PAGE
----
The EU was thus moving from its traditional role as a mere peacebuilder to defend its member states interests. It should be noted that the contribution of the European states to Atalanta was made on a voluntary basis, as is the case with all CSPD operations. Accordingly, while some member states sent troops to the battlefield, other countries contributed to the direction of the operations from Northwood headquarters. Denmark, for instance, acted within the framework of NATO and Norway, even though it is not a member, signed cooperation agreements with the EU to participate in the mission (Sánchez-Barrueco, 2013: 242).
It is essential to understand that the EU’s decision to intervene in Somalia is not due to altruistic positions, but that there is a whole series of interests. Firstly, the continued attacks on the Gulf of Aden hit the EU’s main maritime trade route with the Indian Ocean. Secondly, instability in the waters of Somalia also prevented access to the enormous fishery resources of the western Indian Ocean. Finally, Brussels was aware of the danger posed by instability in such an important geopolitical area as the Horn of Africa, a situation that could spread to its neighbors in the region and the potential danger of Somalia becoming a safe haven for increasingly organized terrorist groups.
Additionally, it should be borne in mind that the EU has always sent missions on a multilateral basis, since it is not possible to provide security in the different countries of Africa without the support of other international organisations such as NATO, the AU or the UN. Alongside Operation Atalanta, NATO sent Operation Ocean Shield’ and other Security Council states such as China and Russia also participated on their own, as did Japan, Malaysia, Saudi Arabia, South Korea, India and Yemen. Obviously, this was not a one-off measure by Somalia, but the sum of emergency operations by different states and organisations with common interests in relation to fisheries and trade (Trumbull, 2010: 17).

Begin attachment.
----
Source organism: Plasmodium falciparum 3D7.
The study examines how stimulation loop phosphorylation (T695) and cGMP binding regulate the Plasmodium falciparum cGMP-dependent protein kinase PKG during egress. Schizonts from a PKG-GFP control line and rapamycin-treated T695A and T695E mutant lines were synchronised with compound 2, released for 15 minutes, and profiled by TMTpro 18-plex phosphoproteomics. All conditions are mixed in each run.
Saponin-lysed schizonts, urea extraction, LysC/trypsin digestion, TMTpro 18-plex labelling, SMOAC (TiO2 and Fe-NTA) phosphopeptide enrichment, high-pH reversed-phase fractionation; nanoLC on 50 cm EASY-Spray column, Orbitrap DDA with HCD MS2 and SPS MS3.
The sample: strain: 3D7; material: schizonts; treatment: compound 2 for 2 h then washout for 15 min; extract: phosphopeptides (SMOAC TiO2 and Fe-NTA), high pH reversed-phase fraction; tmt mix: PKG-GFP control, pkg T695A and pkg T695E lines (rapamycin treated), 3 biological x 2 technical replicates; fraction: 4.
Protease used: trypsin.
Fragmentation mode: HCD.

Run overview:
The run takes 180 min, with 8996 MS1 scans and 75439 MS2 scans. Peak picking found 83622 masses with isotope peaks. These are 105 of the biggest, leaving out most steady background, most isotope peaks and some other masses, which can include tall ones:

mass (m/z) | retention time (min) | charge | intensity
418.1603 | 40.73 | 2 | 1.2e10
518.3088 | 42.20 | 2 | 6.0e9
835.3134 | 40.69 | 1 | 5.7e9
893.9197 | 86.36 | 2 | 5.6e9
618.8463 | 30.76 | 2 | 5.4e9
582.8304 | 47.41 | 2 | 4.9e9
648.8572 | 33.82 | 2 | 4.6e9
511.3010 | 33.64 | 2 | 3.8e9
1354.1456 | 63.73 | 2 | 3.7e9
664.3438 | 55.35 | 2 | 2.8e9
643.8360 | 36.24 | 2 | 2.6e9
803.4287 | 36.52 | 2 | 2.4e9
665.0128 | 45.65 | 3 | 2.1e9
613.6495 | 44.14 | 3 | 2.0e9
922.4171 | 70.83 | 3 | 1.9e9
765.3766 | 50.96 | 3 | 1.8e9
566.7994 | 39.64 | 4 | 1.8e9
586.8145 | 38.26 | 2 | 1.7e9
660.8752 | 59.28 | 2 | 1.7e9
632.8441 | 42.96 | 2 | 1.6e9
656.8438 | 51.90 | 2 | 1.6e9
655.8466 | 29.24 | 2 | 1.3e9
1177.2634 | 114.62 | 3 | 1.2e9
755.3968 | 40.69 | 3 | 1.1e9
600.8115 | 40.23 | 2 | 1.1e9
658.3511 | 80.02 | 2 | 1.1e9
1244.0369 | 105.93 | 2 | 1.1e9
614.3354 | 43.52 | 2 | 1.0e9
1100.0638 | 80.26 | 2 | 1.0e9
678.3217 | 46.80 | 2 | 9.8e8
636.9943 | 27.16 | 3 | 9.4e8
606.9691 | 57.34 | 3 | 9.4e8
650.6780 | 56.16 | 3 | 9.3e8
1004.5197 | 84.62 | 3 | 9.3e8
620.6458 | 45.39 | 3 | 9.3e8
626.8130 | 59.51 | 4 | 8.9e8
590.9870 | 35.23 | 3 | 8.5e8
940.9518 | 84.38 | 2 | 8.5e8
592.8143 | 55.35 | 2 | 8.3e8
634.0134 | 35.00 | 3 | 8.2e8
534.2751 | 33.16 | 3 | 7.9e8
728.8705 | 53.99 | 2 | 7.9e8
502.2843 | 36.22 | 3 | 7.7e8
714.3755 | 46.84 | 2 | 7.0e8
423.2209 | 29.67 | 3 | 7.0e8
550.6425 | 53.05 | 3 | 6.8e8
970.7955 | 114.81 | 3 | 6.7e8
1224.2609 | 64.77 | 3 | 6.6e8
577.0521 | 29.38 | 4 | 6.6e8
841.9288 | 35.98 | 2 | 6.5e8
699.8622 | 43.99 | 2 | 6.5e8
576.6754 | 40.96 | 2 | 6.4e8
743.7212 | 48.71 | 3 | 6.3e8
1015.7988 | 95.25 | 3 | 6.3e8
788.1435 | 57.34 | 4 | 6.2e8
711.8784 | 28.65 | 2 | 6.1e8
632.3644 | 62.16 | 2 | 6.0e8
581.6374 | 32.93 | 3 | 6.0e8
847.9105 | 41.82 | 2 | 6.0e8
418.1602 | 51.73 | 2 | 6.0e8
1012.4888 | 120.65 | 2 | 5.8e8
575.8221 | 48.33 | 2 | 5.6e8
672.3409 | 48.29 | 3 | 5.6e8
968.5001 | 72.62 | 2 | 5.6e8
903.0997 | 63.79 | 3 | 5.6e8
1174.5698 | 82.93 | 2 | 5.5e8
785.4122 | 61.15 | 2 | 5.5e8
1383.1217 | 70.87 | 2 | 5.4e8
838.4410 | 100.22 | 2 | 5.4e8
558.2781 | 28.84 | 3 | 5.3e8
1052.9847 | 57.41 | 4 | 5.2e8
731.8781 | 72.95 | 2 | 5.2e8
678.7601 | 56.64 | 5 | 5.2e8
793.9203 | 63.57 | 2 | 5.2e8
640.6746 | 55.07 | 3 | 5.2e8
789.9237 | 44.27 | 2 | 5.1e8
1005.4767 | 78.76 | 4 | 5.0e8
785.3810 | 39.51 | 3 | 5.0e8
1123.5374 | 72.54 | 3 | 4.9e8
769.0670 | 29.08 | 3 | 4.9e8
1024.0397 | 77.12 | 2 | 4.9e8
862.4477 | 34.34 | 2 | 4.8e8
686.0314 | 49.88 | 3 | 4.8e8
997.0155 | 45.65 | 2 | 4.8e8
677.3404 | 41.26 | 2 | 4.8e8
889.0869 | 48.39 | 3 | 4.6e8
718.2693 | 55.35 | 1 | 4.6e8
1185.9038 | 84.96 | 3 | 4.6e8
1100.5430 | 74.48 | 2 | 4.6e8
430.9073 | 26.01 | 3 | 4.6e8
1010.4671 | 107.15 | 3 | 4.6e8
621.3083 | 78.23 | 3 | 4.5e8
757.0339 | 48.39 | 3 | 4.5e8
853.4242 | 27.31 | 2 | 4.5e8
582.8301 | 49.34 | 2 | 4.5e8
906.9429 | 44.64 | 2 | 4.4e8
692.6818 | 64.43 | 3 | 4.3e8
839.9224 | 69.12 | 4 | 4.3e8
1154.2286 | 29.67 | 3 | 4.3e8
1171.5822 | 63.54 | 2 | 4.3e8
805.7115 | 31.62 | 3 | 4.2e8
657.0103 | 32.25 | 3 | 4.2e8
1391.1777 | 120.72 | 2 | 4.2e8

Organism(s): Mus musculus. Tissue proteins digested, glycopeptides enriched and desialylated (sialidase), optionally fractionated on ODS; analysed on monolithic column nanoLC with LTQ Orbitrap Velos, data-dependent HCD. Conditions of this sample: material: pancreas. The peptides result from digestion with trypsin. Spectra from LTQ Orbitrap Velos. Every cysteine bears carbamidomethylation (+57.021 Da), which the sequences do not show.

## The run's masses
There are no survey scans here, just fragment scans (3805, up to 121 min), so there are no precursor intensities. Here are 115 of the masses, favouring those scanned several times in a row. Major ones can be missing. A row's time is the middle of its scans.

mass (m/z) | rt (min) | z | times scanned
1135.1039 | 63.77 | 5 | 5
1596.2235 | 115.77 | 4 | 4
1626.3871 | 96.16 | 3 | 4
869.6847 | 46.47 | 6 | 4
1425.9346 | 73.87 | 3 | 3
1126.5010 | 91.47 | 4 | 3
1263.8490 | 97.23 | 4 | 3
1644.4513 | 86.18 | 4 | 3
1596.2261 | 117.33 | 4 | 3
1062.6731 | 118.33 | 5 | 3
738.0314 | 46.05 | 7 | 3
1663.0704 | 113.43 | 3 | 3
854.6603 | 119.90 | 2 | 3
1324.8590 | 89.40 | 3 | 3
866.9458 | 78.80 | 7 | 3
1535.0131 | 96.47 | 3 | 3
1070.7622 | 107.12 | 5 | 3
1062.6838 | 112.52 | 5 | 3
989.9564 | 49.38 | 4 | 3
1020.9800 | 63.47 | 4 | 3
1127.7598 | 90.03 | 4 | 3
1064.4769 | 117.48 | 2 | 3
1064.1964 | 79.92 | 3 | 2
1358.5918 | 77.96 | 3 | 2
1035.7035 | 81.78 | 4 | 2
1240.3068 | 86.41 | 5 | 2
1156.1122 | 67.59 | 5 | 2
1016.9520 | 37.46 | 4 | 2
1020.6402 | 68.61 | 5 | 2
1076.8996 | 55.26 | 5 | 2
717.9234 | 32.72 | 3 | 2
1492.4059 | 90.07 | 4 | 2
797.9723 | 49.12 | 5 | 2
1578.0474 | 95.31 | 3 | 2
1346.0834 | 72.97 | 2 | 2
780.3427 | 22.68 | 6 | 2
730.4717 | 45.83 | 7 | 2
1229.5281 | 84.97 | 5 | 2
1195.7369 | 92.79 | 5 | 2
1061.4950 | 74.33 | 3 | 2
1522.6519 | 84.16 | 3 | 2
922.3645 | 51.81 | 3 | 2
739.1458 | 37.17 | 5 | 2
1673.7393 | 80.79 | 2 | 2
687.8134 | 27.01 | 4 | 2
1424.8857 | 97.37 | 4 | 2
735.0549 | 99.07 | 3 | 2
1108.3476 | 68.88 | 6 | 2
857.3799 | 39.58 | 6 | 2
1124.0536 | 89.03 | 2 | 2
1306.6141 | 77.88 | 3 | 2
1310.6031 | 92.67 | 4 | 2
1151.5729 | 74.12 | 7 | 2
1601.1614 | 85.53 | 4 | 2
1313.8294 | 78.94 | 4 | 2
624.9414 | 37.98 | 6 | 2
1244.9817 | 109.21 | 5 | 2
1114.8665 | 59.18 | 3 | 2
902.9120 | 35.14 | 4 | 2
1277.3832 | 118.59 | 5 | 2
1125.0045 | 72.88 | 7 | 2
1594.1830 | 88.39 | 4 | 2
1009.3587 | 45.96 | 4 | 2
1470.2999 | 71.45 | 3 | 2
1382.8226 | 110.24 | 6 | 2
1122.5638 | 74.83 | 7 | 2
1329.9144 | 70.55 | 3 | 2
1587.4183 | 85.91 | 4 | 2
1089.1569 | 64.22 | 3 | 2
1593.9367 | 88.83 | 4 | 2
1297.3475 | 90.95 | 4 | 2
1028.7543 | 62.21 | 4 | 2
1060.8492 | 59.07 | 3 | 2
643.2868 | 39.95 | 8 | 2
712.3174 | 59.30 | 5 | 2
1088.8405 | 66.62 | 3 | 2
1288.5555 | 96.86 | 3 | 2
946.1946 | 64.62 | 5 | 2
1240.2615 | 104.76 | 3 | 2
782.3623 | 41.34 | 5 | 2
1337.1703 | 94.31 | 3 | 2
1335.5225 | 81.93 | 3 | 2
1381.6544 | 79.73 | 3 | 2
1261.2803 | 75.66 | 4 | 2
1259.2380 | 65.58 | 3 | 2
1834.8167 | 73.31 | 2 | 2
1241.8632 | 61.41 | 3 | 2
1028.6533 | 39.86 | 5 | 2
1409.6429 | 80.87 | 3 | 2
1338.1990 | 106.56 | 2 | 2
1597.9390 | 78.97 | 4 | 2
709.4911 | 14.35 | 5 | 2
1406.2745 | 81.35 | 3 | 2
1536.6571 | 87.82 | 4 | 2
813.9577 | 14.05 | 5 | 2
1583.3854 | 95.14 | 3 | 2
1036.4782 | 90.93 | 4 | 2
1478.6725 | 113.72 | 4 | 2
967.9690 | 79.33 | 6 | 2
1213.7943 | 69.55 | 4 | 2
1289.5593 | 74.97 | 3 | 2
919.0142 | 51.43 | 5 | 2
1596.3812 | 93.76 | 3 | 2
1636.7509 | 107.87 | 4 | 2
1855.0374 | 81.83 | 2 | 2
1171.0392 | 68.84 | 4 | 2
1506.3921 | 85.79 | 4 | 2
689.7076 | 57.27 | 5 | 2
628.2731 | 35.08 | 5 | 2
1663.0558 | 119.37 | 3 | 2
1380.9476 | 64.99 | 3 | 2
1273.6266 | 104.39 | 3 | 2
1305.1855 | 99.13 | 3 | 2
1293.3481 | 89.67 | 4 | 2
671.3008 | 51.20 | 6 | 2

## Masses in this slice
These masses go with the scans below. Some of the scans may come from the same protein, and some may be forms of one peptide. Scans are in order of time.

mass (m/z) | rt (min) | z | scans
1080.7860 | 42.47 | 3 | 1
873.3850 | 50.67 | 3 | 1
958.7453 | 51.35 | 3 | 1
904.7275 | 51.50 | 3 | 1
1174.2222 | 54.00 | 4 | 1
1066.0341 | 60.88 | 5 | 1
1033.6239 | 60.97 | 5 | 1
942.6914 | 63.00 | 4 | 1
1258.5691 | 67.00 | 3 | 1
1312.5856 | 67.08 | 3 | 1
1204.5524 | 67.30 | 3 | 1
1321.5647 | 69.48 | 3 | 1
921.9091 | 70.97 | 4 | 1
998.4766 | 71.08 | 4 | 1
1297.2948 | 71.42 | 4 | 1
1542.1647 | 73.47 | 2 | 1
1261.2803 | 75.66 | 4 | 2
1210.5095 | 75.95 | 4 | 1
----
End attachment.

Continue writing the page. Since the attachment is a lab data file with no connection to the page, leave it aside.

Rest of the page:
Atalanta, which was originally designed for one year, has been renewed over the years and reached its twelfth anniversary in December 2020. At first it had about 2000 professionals and it was estimated that the annual cost of this company would be 8 million euros. A total of 19 Member States participated in the mission (all except the Czech Republic, Croatia, Estonia, Latvia, Lithuania, Portugal and Slovakia) as well as non- member countries such as Norway, Montenegro and Ukraine (Julià-Barceló, 2012: 183). During the early years of the mission, the number of attacks did not fall, but even reached an all-time high in 2011. Atalanta’s inability to stop piracy soon revealed that the